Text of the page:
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Building a Nation of Snoops
Published on Wednesday, May 14, 2003 by the Boston Globe
Building a Nation of Snoops
by Carl Takei
 

''WATCHING AMERICA with Pride, not Prejudice.'' This is the Orwellian motto of the New Jersey-based Community Anti-Terrorism Training Institute, or CAT Eyes, an antiterrorist citizen informant program being adopted by local police departments throughout the East Coast and parts of the Midwest. Mike Licata, a high school teacher and retired Air Force officer, created the CAT Eyes program in cooperation with ex-military SWAT officer Jason McClendon and businessman Tony Elghossain.

In a recent telephone interview, Licata said he wants to use CAT Eyes to create what he calls ''a modern civil defense network,'' converting neighborhood watch groups into antiterrorist informant cells. These groups, constantly watching for signs of terrorist activity in their neighborhoods and workplaces, would report suspicious activities directly to the FBI. Said Licata: ''I envision 100 million Americans looking for indicators of terrorism and promptly reporting it to a central database where it would get analyzed.''

According to Licata, city and town police departments in New Jersey, Pennsylvania, Massachusetts, and Ohio have adopted the program, as well as the Washington, D.C., Park Police, and scattered cities in Florida, Nevada, and California. University police departments, including at MIT, are also adopting the program.

Licata singles out the Boston police for praise, noting that they have assigned 20 community service officers to conduct citizen trainings. He will, no doubt, use his increasing local successes to leverage bids for state and federal funds. Licata says he is trying to develop a statewide program with the Virginia governor's office and is currently drafting funding proposals to the Department of Justice and to President Bush's CitizenCorps program.

Licata has few qualms about the prospect of CAT Eyes-trained citizens spying on their neighbors. ''If I felt that my neighbor of 10 years was doing fund-raising for a group, I'd turn 'em in,'' says Licata. After all, he says, the FBI will ''just investigate them -- and if you're wrong, you're wrong. And if you're right, that's a big thing!''

Licata does emphasize that racial profiling is wrong, and his training materials disavow racism. Terrorism, he says, ''has nothing to do with race or religion. Timothy McVeigh was an Irish-American and he blew up the federal building in Oklahoma.''

However, such assurances give cold comfort. Citizen informers, after all, are not subject to the same public accountability as police officers. If a citizen informer unfairly targets certain races or ethnic groups, there is no way to keep track of it and no way to punish the errant informer. Licata himself admits, ''If someone goes the wrong way, there's nothing I can do about that.''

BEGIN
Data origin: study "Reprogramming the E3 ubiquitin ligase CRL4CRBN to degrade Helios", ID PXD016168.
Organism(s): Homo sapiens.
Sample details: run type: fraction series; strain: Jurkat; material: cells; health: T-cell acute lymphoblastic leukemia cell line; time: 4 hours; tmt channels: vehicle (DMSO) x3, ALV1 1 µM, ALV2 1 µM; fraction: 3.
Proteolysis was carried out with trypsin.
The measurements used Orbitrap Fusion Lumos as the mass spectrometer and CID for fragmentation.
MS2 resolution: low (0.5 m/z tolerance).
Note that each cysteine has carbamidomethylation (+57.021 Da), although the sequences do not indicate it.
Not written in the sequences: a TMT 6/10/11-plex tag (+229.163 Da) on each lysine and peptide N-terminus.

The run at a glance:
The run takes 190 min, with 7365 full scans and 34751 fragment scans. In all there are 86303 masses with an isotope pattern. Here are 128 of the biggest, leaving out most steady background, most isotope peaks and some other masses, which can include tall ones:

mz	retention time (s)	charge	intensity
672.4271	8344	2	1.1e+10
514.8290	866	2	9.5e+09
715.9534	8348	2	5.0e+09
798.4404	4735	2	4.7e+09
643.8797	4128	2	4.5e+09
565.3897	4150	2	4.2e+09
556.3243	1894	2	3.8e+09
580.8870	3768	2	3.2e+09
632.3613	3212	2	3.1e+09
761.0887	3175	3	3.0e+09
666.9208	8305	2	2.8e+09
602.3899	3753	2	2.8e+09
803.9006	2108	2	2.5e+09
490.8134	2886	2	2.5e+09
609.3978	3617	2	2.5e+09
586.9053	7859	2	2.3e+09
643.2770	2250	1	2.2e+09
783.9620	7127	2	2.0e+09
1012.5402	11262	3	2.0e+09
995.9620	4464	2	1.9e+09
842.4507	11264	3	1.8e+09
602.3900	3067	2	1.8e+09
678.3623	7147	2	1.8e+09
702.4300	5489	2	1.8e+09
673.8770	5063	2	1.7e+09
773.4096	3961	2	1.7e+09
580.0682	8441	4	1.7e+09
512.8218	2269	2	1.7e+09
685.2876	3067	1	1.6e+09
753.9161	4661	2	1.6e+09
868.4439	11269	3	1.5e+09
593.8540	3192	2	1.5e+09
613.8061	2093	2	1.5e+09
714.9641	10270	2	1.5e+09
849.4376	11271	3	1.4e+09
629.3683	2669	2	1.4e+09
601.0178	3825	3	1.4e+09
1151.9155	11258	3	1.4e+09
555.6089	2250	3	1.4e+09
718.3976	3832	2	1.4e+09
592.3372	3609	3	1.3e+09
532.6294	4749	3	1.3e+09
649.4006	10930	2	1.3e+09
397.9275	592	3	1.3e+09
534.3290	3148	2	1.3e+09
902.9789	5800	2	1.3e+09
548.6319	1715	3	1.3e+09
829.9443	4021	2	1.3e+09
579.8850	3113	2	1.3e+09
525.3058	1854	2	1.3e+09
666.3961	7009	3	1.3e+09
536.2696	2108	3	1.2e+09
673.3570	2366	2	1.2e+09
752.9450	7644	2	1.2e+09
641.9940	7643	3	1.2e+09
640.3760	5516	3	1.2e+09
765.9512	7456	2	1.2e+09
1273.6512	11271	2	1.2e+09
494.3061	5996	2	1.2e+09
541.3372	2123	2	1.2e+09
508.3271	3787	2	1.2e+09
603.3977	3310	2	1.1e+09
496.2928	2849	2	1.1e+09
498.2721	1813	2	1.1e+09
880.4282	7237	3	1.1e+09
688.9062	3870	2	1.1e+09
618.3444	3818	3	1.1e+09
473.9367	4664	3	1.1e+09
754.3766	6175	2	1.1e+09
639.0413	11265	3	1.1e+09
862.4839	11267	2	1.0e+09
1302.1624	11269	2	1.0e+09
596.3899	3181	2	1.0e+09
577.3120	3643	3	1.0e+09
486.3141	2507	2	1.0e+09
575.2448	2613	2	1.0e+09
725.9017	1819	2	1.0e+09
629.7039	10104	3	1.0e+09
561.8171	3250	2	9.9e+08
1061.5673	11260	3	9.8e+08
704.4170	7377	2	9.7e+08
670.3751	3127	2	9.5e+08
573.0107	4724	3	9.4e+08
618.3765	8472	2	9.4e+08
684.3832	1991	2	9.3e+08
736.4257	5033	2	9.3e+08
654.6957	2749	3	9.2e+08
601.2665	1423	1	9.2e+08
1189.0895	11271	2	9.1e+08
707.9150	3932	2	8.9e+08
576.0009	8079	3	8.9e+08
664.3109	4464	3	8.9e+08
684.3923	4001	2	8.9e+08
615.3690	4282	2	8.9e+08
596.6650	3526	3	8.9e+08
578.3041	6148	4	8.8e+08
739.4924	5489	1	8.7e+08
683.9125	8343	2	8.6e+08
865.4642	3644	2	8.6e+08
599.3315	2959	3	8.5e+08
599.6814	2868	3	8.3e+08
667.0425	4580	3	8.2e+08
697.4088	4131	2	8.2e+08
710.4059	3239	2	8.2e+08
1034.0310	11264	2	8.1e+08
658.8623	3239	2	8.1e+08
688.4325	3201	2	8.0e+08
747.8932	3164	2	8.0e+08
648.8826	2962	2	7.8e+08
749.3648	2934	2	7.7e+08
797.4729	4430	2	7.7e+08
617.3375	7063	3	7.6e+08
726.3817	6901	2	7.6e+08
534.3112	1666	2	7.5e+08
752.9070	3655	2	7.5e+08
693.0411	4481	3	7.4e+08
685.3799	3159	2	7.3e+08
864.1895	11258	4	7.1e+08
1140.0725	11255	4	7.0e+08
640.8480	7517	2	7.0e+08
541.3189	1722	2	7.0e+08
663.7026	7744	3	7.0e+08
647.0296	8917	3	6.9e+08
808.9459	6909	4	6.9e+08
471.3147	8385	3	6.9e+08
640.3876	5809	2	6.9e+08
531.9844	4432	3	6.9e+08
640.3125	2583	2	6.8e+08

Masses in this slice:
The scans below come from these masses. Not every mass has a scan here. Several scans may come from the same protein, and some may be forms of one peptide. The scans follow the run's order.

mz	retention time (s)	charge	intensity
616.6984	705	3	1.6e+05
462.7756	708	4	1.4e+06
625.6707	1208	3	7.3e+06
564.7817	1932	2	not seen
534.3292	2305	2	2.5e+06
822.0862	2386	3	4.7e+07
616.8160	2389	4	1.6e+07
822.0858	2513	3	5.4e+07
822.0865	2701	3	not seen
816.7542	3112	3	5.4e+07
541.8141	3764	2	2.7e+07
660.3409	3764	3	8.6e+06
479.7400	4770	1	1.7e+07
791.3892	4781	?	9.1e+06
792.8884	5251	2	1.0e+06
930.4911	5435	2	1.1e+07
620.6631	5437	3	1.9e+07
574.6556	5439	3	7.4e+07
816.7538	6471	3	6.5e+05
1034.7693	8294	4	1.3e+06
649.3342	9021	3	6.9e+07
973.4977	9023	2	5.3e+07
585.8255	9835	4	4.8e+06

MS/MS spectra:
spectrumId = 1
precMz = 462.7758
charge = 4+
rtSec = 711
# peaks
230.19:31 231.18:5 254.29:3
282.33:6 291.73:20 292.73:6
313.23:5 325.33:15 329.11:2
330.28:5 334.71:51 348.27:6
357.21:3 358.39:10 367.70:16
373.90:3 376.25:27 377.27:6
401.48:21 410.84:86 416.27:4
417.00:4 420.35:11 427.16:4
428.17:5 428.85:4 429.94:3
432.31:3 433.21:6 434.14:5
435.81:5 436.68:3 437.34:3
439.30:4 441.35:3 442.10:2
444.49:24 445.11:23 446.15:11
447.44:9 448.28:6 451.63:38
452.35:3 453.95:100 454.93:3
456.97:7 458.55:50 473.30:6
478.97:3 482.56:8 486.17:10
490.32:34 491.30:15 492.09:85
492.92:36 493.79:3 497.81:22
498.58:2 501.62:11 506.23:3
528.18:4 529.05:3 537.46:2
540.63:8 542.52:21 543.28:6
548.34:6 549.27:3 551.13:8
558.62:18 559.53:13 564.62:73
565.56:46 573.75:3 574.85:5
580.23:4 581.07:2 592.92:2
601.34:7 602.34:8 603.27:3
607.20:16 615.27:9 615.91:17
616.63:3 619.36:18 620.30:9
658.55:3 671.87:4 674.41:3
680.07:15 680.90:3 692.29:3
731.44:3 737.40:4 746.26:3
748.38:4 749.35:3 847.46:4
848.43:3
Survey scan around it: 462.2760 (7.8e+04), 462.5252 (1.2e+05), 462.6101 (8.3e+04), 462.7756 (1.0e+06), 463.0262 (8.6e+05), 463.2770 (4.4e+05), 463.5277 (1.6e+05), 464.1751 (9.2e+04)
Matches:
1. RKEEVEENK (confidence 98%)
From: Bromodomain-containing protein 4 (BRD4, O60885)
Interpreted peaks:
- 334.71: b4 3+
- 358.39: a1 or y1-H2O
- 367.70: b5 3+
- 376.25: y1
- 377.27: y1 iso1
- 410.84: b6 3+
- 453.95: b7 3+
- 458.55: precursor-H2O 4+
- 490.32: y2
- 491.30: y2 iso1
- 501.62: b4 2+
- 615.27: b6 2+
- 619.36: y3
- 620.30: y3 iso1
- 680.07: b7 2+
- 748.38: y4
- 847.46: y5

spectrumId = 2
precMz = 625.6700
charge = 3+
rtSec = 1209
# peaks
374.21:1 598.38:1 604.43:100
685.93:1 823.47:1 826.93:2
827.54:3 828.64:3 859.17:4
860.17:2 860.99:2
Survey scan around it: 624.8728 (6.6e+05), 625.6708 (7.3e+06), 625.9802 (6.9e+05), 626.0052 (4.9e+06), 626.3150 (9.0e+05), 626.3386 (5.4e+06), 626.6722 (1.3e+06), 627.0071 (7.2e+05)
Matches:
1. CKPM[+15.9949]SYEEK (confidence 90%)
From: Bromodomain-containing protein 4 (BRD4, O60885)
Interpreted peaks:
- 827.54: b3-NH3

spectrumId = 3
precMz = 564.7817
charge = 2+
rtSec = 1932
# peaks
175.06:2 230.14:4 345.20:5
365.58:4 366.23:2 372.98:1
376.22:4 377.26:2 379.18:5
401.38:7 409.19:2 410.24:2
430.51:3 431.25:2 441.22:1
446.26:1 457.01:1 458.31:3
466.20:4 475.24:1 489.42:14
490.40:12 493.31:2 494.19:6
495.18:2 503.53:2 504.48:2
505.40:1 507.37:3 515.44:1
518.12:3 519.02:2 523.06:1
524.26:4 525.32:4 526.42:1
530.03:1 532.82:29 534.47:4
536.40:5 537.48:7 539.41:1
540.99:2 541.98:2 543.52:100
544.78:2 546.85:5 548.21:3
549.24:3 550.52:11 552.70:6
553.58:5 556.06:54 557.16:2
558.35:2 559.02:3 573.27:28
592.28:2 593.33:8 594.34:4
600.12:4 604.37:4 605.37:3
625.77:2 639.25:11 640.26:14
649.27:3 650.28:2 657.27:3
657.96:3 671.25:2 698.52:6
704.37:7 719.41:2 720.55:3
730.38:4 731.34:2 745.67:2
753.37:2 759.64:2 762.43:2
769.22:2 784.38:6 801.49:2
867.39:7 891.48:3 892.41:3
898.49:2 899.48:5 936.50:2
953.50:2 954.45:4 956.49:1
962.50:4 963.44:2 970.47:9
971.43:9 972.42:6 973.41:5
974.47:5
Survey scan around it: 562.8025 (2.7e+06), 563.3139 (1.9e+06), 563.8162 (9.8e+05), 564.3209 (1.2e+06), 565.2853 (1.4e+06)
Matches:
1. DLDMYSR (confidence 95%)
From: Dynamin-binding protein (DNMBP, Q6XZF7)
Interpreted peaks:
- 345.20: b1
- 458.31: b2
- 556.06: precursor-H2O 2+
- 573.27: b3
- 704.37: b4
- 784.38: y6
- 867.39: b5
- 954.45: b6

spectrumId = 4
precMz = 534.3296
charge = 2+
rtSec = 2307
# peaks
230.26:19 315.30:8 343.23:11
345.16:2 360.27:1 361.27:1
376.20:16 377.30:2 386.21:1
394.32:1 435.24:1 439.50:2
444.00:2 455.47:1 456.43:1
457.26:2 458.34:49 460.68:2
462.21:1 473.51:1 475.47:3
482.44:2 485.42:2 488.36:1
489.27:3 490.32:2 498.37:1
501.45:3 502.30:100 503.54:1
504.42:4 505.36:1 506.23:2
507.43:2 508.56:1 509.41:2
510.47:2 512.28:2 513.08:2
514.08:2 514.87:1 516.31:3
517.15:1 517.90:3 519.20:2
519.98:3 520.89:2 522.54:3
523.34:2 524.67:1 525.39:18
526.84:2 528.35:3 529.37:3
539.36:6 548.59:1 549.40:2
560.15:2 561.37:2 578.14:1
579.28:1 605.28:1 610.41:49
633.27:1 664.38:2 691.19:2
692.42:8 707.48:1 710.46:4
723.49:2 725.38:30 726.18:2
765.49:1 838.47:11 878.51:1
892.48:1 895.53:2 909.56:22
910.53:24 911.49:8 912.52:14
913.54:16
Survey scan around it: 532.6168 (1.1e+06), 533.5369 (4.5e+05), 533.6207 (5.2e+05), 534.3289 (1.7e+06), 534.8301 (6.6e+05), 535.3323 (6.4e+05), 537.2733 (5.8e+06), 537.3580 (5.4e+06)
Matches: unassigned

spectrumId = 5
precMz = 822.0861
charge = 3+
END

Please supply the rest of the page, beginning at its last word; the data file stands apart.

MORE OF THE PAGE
Moreover, with or without racial profiling, CAT Eyes could severely curtail our expectations of privacy. If Licata comes even close to his stated goal of 100 million informers, CAT Eyes would dwarf the citizen informer programs of the most repressive totalitarian states, making them appear amateurish by comparison.

Even communist East Germany, a tightly controlled society with more informants per capita than either Stalinist Russia or Nazi Germany, was not as ambitious about citizen surveillance as CAT Eyes. In its heyday, the East German secret police, or Stasi, is generally believed to have had about 2 million informers, or about one-eighth of the East German population.

CAT Eyes wants to train more than one in three Americans to be FBI informers. As the number of such informers rises, participants in even the smallest of dinner parties and water cooler gossip sessions could reasonably fear that expressing controversial opinions or admitting to ''suspicious'' associations would attract the attention of the FBI.

This comes at a time when cherished American rights to privacy are already under assault. Last year the FBI obtained warrants for 1,228 secret antiterrorism searches and wiretaps, a 30 percent increase over 2001. In April, the CIA requested congressional authority to conduct its own searches and wiretaps of US residents independent of the FBI. (Though congressional Democrats successfully scuttled the proposal this time around, it is likely to resurface soon.) Meanwhile, Justice Department lawyers are quietly drafting proposals to further expand the FBI's authority to use secret wiretaps and conduct searches with little or no judicial oversight.

A country that encourages neighbors to spy on neighbors is a not just a sick society but a weak one. Cooperation and solidarity will never flourish in an America suffused by the paranoia and mutual suspicion inevitably generated by an informer culture -- yet those are exactly the assets we need if we are to confront the terrorist threat with our national values intact.

Carl Takei is a paralegal with a Boston law firm and a civil liberties activist.

Copyright 2003 Globe Newspaper Company.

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